New York Music Daily

Global Music With a New York Edge

Tag: electric cowbell records

Catchy Eclectic Grooves from CSC Funk Band

We’ve come full circle when American bands in the teens are stealing from Nigerian bands from the 70s who were stealing from Americans back then. CSC Funk Band takes the Nigerians’ hypnotic pulse and biting horns, then beefs up the mix with a beat that’s a little heavier, then adds a bluesy/funky guitar edge and woozy, liquid organ and synth for a sound that’s uniquely their own. All their songs are instrumental jams. Is what they do stoner music? Well, their latest album, Funkincense was released by the Electric Cowbell folks on 4/20…but you don’t have to be high to enjoy it. It’s good party music, good on the train, wakes you up without giving you a headache and then keeps you up. You can stream it at Flea Market Funk.

The album is divided up into A and B sides. Side one begins with Catcher’s Mitt, which takes a loping Afrobeat groove, a catchy minor-key horn riff, adds bluesy guitar cadenzas and some woozy stoner synth. The title track has oscillating synth under Wes Buckly’s catchy alto sax riffage and bandleader Colin Langenus’ gritty guitar. Make Your Mind Up, by bassist Jesse Lent, has a goodnatured bounce, slinky clustering bass, blue-sky alto sax, upper-register organ and then a mutlitracked slide guitar break.  Choom Gang – a tribute to President Obama’s teenage stoner years, complete with talk-show banter that sounds much more stoned than the actual song – is a muscular Afrobeat jam, its web of guitars and sax rising to a series of triumphant crescendos, followed by an echoey dub interlude. Total absorption achieved!

Side two starts with the hard-hitting, wickedly catchy minor-key dancefloor groove You Say. Ticket to Cabo, by trombonist Elizabeth Arce, warps back and forth between an airy 80s groove and an edgier 70s guitar-driven sound. Built around a wry, loopy synth riff, Klip Winger reminds of Moisturizer with its moody baritone sax. The album winds up with keyboardist Matt Mottel’s Versace Nachos, vamping on a famous early 80s riff with an ear-to-ear grin.  Goes to show how much fun you can have when you take an eclectic bunch of musicians with backgrounds in noiserock, jazz improvisation, ska and funk, smoke them up and see what comes out.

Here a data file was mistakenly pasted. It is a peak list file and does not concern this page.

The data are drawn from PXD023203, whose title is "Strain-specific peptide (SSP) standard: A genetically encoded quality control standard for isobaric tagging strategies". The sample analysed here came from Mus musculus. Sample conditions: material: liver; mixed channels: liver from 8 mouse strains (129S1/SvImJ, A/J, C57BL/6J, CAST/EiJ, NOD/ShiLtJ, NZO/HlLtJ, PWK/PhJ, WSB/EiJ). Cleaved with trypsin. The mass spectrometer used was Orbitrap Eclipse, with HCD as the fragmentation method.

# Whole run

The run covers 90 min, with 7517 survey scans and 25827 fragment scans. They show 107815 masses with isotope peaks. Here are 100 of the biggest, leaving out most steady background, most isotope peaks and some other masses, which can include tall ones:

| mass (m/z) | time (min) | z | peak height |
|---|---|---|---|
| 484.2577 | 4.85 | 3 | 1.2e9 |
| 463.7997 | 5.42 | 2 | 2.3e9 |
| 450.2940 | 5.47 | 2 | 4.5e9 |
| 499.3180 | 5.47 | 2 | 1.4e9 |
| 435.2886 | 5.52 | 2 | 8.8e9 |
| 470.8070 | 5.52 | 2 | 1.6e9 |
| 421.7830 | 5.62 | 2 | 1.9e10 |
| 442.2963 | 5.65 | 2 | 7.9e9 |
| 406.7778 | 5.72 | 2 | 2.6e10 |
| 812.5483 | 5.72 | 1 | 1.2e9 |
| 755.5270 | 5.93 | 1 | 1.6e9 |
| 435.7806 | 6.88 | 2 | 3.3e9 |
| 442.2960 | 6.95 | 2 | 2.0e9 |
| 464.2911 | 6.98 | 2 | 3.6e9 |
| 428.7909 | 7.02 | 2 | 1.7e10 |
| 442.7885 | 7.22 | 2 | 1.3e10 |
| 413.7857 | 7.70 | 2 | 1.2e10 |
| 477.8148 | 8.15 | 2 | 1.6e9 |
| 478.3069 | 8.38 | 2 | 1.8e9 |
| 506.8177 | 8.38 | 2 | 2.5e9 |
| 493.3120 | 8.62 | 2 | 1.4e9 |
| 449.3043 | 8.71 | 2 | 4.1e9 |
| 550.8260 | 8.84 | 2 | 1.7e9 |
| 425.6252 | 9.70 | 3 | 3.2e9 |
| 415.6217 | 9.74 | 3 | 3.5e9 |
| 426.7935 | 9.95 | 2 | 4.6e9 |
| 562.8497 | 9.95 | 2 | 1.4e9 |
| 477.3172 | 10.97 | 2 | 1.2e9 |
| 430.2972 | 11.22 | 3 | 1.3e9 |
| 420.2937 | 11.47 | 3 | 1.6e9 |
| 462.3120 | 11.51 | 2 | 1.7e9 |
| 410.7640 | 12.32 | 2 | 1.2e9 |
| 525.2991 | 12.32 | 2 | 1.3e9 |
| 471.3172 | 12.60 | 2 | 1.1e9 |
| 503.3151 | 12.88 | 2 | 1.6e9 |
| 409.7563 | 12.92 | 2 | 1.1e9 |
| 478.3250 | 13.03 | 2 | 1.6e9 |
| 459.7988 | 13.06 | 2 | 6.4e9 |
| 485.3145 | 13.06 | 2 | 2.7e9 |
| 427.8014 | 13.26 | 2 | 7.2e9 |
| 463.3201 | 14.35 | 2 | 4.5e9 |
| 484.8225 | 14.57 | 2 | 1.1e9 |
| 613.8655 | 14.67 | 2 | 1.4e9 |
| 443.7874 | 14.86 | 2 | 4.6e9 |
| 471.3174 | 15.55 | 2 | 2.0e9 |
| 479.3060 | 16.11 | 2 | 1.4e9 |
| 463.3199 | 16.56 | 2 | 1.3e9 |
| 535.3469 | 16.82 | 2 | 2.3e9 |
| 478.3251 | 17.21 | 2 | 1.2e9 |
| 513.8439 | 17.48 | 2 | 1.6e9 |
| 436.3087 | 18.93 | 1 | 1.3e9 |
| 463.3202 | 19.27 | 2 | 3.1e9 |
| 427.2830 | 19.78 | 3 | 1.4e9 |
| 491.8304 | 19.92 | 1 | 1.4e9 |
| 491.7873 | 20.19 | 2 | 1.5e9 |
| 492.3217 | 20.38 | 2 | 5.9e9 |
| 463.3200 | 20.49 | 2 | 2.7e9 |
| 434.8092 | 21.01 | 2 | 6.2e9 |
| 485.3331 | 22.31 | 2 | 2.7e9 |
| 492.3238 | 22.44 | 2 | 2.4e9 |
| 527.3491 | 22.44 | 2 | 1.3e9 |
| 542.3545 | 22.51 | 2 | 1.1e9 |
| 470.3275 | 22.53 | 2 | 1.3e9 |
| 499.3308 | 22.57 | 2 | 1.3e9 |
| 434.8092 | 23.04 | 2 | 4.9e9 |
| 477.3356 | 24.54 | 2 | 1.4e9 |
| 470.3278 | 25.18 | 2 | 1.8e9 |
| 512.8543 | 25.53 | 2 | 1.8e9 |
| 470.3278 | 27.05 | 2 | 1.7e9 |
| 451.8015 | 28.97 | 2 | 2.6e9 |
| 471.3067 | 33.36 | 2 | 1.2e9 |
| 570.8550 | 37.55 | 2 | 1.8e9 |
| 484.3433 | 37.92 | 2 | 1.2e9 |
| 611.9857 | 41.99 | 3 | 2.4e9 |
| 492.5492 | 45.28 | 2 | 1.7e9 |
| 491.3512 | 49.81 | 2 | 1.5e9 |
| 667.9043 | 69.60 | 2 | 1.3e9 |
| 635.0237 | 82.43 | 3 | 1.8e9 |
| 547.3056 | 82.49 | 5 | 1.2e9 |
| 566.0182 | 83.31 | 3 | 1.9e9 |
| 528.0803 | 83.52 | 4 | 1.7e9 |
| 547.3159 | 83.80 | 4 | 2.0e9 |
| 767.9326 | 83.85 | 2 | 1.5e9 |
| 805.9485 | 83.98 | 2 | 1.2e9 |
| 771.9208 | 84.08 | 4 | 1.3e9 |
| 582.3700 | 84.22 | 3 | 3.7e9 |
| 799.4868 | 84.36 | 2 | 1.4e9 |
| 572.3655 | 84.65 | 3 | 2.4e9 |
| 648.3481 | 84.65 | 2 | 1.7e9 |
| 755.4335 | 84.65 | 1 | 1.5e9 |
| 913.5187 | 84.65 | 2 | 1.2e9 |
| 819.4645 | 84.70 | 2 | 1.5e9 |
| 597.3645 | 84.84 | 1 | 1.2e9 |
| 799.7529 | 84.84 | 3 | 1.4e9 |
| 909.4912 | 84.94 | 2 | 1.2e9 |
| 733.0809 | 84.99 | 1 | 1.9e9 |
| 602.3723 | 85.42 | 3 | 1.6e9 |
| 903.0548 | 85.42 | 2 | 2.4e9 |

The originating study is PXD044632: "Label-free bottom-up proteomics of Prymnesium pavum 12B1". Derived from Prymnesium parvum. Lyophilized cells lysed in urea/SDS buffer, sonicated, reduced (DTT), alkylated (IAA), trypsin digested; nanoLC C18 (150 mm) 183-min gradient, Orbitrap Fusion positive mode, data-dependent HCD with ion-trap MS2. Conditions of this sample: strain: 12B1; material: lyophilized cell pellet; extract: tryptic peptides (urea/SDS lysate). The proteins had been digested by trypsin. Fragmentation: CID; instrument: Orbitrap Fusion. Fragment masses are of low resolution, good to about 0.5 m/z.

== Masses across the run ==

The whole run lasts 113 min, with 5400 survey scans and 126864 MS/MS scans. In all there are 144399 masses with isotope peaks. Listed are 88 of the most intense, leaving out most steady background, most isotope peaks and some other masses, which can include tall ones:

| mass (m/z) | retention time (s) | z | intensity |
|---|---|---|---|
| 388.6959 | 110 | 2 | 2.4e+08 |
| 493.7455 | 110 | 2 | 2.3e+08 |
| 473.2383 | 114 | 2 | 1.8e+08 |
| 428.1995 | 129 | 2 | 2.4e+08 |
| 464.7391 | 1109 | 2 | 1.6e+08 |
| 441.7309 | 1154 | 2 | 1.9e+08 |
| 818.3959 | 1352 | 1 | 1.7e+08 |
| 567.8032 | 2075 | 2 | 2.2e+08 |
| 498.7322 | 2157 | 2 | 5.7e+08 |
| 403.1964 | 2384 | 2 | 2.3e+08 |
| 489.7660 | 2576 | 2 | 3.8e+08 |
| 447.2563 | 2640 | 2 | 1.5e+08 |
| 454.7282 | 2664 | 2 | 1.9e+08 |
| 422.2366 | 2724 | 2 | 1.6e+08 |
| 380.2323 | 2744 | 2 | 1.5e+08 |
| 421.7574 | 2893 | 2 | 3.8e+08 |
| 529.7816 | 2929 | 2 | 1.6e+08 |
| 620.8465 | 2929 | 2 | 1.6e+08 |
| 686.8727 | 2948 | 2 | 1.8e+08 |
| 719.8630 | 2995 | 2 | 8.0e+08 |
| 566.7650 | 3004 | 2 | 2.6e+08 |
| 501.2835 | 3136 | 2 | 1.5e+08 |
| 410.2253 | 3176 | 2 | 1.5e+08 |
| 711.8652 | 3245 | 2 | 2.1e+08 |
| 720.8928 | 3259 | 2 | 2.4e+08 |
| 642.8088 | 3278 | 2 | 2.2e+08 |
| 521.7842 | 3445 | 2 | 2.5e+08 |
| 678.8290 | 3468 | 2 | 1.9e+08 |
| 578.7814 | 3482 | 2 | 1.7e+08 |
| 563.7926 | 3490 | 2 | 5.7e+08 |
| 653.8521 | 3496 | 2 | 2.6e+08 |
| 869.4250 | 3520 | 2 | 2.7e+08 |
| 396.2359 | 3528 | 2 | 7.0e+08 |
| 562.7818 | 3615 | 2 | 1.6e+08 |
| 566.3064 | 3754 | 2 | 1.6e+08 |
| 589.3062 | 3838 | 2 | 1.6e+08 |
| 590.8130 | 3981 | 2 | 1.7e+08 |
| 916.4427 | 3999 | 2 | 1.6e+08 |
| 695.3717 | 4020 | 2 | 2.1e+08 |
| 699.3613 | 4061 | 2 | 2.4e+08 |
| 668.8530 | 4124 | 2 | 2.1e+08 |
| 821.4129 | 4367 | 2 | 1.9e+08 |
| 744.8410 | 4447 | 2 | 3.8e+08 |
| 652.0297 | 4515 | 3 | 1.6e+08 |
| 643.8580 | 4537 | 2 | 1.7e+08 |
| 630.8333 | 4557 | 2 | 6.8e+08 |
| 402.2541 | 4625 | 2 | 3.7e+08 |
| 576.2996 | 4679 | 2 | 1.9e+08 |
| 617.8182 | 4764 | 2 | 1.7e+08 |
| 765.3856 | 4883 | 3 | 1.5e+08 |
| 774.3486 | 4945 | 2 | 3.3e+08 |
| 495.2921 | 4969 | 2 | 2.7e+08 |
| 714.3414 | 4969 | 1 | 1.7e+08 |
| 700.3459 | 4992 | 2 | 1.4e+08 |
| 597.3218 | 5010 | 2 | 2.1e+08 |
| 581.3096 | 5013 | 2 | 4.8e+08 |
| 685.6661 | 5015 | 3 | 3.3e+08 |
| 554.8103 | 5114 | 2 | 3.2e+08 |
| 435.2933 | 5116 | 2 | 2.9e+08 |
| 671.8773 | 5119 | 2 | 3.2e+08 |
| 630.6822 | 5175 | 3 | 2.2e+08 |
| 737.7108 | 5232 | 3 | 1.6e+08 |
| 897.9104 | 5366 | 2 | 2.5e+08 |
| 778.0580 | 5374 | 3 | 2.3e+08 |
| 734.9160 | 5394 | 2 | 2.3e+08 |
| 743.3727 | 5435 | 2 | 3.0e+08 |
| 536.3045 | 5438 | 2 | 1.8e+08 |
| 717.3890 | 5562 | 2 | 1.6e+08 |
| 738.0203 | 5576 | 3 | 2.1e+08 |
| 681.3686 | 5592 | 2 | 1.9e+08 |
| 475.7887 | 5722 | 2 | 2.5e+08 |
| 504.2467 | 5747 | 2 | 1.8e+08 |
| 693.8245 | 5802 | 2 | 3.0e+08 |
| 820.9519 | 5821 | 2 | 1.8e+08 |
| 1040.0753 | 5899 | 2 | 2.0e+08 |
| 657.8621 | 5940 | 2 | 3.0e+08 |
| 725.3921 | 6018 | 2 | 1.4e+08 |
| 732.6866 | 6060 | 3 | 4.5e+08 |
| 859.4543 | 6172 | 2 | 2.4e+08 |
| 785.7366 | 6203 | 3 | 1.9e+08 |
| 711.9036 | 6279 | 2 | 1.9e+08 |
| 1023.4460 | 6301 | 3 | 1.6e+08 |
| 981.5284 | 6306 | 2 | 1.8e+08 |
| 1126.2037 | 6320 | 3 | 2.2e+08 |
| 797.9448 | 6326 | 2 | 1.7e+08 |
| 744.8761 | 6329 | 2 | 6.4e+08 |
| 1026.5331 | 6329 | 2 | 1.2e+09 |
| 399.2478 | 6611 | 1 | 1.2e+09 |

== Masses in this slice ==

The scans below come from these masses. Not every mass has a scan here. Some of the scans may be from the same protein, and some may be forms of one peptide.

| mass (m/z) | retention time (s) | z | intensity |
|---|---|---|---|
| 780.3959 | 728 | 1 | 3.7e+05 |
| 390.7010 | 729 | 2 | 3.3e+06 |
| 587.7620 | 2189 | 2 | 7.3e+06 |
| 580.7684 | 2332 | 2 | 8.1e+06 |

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Haunting, Otherworldly Ancient Georgian Songs from Zedashe

If you’re a fledgling Brooklyn record label, you want to establish yourself with a big-name indie rock band, right? Maybe if you’re lucky, some famous remixer [fill in the blank with the name of one if you know any – dozens of emails pitching indie rock remixes come over the transom here every day, and every single one of them goes in the trash] will remix one of the tracks ,and then you’ll suddenly be rich and famous, no? Insurgent Brooklyn label Electric Cowbell Records does things a little differently. Aside from putting out the excellent, more Afrobeat-inclined second release by CSC Funk Band (more about that one here soon), they went to Georgia in the former Soviet Union for Zedashe. In an era when nobody buys music anymore, they are going to sell a lot of copies of this album. It’s actually worth owning as a cd – you heard it here first.

Zedashe are a multi-generational ten-piece-plus choir from the village of Sighnaghi who specialize in centuries-old folk songs. They sing in their native Georgian language, accompanied by spare panduri lute, gardoni (wooden accordion) and chiboni (bagpipes) and occasional drums. Their music is literally otherworldly: it comes from another time and place. Throughout history, Georgia has been torn by war and invasions: it’s a miracle that any culture there existed at all, let alone one that could be passed down through the generations. The album was recorded at the local winery. It’s hardy, feral stuff.